Date of Award
Stamler, Lynnette Leeseberg,
Health Sciences, Nursing.
CC BY-NC-ND 4.0
The purpose of this study was to explore the adolescent girls' personal experience with the Baby Think It Over(TM)---an infant simulator. The study was guided by Erikson's depiction of adolescence as a period characterized by a maturational crisis that culminates in either identity formation or identity diffusion. Participants were invited through total population sampling resulting in utilization of the stories of nine adolescent girls. This qualitative study employed the phenomenological approach based on Merleau-Ponty's philosophical ideas and utilizing Colaizzi's method of analysis. Data was collected using audio-taped, semi-structured interviews. Ten themes became apparent: (1) Recognition of illusion of preconceived ideas about parenting an infant; (2) Perception of societal disapproval; (3) Hardships encountered during the week as opposed to the weekend; (4) Augmentation of difficulty during guardianship of the boy Baby Think It Over(TM); (5) Profound desire for relinquishment; (6) Allocation of marks as incentive for compliance; (7) Parental endorsement of the experience; (8) Participants' counsel; (9) Affective journey; and (10) Eclectic insights. The new perspectives gained by the participants differed markedly from the romantic fantasies they created prior to the experience and initiated thinking processes relative to future consequences of sexual activity. Further research will help evaluate the premise that exposing adolescents to the realities of parenting could lead to a decrease in adolescent pregnancies. Paper copy at Leddy Library: Theses & Major Papers - Basement, West Bldg. / Call Number: Thesis2000 .M355. Source: Masters Abstracts International, Volume: 40-03, page: 0679. Adviser: Lynnette Leeseberg Stamler. Thesis (M.Sc.)--University of Windsor (Canada), 2000.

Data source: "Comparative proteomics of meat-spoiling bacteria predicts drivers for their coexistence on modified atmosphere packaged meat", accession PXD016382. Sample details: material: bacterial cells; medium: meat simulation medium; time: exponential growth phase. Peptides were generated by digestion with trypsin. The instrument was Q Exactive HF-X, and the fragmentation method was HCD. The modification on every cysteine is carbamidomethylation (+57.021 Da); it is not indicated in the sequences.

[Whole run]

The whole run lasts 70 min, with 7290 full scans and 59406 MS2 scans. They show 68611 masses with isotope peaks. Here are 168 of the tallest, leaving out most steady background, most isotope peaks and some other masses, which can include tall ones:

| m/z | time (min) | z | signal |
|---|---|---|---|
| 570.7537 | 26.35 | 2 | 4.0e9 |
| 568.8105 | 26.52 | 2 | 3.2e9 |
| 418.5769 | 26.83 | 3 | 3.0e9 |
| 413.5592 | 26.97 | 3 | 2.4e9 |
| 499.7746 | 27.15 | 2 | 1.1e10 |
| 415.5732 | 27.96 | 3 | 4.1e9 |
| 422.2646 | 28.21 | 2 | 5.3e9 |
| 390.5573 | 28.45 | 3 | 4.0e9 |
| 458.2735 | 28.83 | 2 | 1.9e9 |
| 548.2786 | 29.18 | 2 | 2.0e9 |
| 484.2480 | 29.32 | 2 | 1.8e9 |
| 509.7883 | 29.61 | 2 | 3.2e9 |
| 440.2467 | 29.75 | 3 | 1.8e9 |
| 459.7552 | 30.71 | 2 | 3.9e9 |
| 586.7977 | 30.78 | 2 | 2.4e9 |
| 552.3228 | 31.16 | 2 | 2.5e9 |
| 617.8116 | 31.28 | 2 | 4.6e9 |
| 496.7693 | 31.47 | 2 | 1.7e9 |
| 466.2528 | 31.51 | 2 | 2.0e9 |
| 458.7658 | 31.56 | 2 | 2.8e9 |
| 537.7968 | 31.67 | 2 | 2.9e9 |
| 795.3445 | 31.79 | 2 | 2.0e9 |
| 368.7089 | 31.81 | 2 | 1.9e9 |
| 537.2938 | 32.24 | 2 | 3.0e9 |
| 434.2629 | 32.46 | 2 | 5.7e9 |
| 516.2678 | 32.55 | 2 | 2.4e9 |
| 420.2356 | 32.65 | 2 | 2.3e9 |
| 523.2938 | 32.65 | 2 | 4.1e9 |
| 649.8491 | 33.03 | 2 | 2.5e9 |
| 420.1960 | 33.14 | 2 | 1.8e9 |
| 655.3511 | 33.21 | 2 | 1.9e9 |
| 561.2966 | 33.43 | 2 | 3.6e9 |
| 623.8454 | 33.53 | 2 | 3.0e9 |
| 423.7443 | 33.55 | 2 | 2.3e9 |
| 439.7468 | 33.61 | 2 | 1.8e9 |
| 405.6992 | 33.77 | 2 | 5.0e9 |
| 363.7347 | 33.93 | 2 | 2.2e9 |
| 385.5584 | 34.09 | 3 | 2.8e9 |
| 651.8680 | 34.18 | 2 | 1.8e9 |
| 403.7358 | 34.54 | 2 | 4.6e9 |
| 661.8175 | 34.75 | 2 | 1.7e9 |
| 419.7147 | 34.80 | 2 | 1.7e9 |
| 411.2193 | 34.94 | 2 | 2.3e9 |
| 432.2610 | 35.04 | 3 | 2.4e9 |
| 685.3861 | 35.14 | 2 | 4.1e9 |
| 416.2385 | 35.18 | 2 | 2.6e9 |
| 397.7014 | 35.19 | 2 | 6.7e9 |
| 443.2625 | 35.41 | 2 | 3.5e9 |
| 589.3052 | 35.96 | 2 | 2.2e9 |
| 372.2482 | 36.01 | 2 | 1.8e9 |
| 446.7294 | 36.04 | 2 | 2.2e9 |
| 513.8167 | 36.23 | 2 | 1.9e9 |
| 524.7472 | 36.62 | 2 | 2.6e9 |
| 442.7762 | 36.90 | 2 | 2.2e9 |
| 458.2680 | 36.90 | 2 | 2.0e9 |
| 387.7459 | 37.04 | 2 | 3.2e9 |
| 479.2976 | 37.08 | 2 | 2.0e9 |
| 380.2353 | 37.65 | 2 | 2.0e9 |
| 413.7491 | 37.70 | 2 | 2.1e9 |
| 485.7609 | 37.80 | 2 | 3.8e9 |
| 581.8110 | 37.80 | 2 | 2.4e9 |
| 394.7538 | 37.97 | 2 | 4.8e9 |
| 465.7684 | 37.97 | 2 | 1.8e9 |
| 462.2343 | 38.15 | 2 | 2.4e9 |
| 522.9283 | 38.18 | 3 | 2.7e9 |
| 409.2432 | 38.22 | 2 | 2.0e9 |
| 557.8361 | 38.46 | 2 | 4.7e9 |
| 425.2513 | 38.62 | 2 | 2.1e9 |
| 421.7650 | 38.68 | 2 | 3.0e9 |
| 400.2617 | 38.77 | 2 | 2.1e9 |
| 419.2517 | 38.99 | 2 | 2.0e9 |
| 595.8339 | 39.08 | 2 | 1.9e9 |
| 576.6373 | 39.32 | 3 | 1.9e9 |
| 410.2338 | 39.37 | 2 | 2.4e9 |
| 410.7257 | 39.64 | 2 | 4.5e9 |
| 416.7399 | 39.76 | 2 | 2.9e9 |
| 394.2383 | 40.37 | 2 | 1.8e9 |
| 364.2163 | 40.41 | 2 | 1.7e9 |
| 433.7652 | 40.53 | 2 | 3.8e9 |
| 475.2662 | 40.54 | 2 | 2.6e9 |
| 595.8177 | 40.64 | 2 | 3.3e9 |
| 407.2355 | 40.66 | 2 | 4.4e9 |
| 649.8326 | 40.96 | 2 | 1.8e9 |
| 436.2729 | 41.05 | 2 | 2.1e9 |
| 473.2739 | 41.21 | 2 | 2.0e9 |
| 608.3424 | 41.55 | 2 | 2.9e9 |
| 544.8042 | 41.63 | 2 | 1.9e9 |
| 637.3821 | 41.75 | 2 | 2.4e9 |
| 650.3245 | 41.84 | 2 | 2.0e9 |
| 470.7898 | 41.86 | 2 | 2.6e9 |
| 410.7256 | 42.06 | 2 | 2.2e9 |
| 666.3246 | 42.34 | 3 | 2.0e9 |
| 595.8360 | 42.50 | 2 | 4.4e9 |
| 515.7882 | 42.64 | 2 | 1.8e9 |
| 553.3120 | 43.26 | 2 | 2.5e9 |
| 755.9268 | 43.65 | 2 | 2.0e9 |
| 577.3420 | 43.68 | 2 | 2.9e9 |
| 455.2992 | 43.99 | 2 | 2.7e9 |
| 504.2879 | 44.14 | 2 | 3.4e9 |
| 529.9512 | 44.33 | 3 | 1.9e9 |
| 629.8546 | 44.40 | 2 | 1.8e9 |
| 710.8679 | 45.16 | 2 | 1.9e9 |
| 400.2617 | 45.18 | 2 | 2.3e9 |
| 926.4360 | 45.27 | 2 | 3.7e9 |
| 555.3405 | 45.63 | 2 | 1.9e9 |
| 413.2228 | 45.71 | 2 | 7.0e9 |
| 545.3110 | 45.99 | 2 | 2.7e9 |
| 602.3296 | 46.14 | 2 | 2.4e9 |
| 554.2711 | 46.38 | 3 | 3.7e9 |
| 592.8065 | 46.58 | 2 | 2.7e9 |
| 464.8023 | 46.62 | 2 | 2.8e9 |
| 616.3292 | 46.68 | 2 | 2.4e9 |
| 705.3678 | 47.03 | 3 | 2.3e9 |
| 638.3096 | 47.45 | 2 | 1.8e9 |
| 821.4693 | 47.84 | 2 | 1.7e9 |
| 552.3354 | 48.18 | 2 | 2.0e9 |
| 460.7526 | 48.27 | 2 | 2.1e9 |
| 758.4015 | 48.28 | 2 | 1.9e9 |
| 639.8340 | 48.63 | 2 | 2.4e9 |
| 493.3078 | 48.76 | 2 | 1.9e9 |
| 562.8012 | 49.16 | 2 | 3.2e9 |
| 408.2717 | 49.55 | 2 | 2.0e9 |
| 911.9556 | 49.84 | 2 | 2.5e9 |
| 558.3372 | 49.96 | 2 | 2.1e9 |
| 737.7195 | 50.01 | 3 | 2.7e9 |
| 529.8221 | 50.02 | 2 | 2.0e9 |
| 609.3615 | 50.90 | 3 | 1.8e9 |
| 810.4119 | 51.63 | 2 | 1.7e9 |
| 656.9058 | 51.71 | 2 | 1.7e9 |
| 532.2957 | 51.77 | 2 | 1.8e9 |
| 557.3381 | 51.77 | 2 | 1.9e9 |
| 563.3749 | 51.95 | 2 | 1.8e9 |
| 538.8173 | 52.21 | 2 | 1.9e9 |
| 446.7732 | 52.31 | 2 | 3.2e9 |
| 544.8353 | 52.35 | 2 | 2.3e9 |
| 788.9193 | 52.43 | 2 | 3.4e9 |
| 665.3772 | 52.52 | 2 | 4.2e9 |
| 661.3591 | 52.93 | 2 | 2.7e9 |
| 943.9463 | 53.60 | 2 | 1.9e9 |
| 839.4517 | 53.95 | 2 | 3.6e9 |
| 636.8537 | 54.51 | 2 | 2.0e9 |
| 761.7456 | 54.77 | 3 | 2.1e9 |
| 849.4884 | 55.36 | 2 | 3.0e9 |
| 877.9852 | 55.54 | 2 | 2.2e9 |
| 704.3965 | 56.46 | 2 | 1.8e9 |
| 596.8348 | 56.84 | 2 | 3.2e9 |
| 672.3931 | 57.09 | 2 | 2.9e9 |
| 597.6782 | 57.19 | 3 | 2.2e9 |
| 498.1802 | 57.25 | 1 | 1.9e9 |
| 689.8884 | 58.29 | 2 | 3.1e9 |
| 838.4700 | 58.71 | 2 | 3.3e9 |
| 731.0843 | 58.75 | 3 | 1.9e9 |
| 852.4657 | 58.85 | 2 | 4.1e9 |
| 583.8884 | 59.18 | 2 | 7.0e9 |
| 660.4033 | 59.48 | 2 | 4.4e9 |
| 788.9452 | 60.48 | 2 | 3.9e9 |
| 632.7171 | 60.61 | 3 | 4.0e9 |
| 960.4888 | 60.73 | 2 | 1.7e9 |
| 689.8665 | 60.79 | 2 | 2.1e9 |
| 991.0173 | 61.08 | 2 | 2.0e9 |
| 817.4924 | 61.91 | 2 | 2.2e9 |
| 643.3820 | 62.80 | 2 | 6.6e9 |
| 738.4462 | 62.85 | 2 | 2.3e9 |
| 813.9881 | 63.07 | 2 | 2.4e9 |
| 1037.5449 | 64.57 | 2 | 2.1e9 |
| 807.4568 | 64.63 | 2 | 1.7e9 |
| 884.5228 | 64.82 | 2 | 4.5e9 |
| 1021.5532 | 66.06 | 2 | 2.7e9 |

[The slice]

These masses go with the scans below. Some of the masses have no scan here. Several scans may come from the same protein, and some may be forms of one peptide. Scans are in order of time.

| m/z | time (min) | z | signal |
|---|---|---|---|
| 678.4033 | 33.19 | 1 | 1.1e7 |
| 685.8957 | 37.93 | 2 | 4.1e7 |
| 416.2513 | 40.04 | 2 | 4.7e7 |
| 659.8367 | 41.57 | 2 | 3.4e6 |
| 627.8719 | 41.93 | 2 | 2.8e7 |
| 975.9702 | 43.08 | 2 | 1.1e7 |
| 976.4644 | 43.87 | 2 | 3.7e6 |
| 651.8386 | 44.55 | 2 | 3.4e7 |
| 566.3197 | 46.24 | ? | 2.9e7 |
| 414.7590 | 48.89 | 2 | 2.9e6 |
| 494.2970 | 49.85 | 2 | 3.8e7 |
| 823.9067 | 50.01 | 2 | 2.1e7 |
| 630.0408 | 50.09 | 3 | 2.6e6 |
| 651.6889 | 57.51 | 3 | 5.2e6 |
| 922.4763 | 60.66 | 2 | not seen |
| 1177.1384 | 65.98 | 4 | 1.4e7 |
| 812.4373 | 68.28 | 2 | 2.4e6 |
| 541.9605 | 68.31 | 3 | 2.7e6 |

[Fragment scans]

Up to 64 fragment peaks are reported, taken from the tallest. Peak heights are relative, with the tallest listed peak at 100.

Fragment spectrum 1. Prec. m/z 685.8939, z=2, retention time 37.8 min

Malinowski, Ann., "A phenomenologic inquiry into adolescent girls' personal experience with Baby Think It Over(TM)." (2000). Electronic Theses and Dissertations. 699.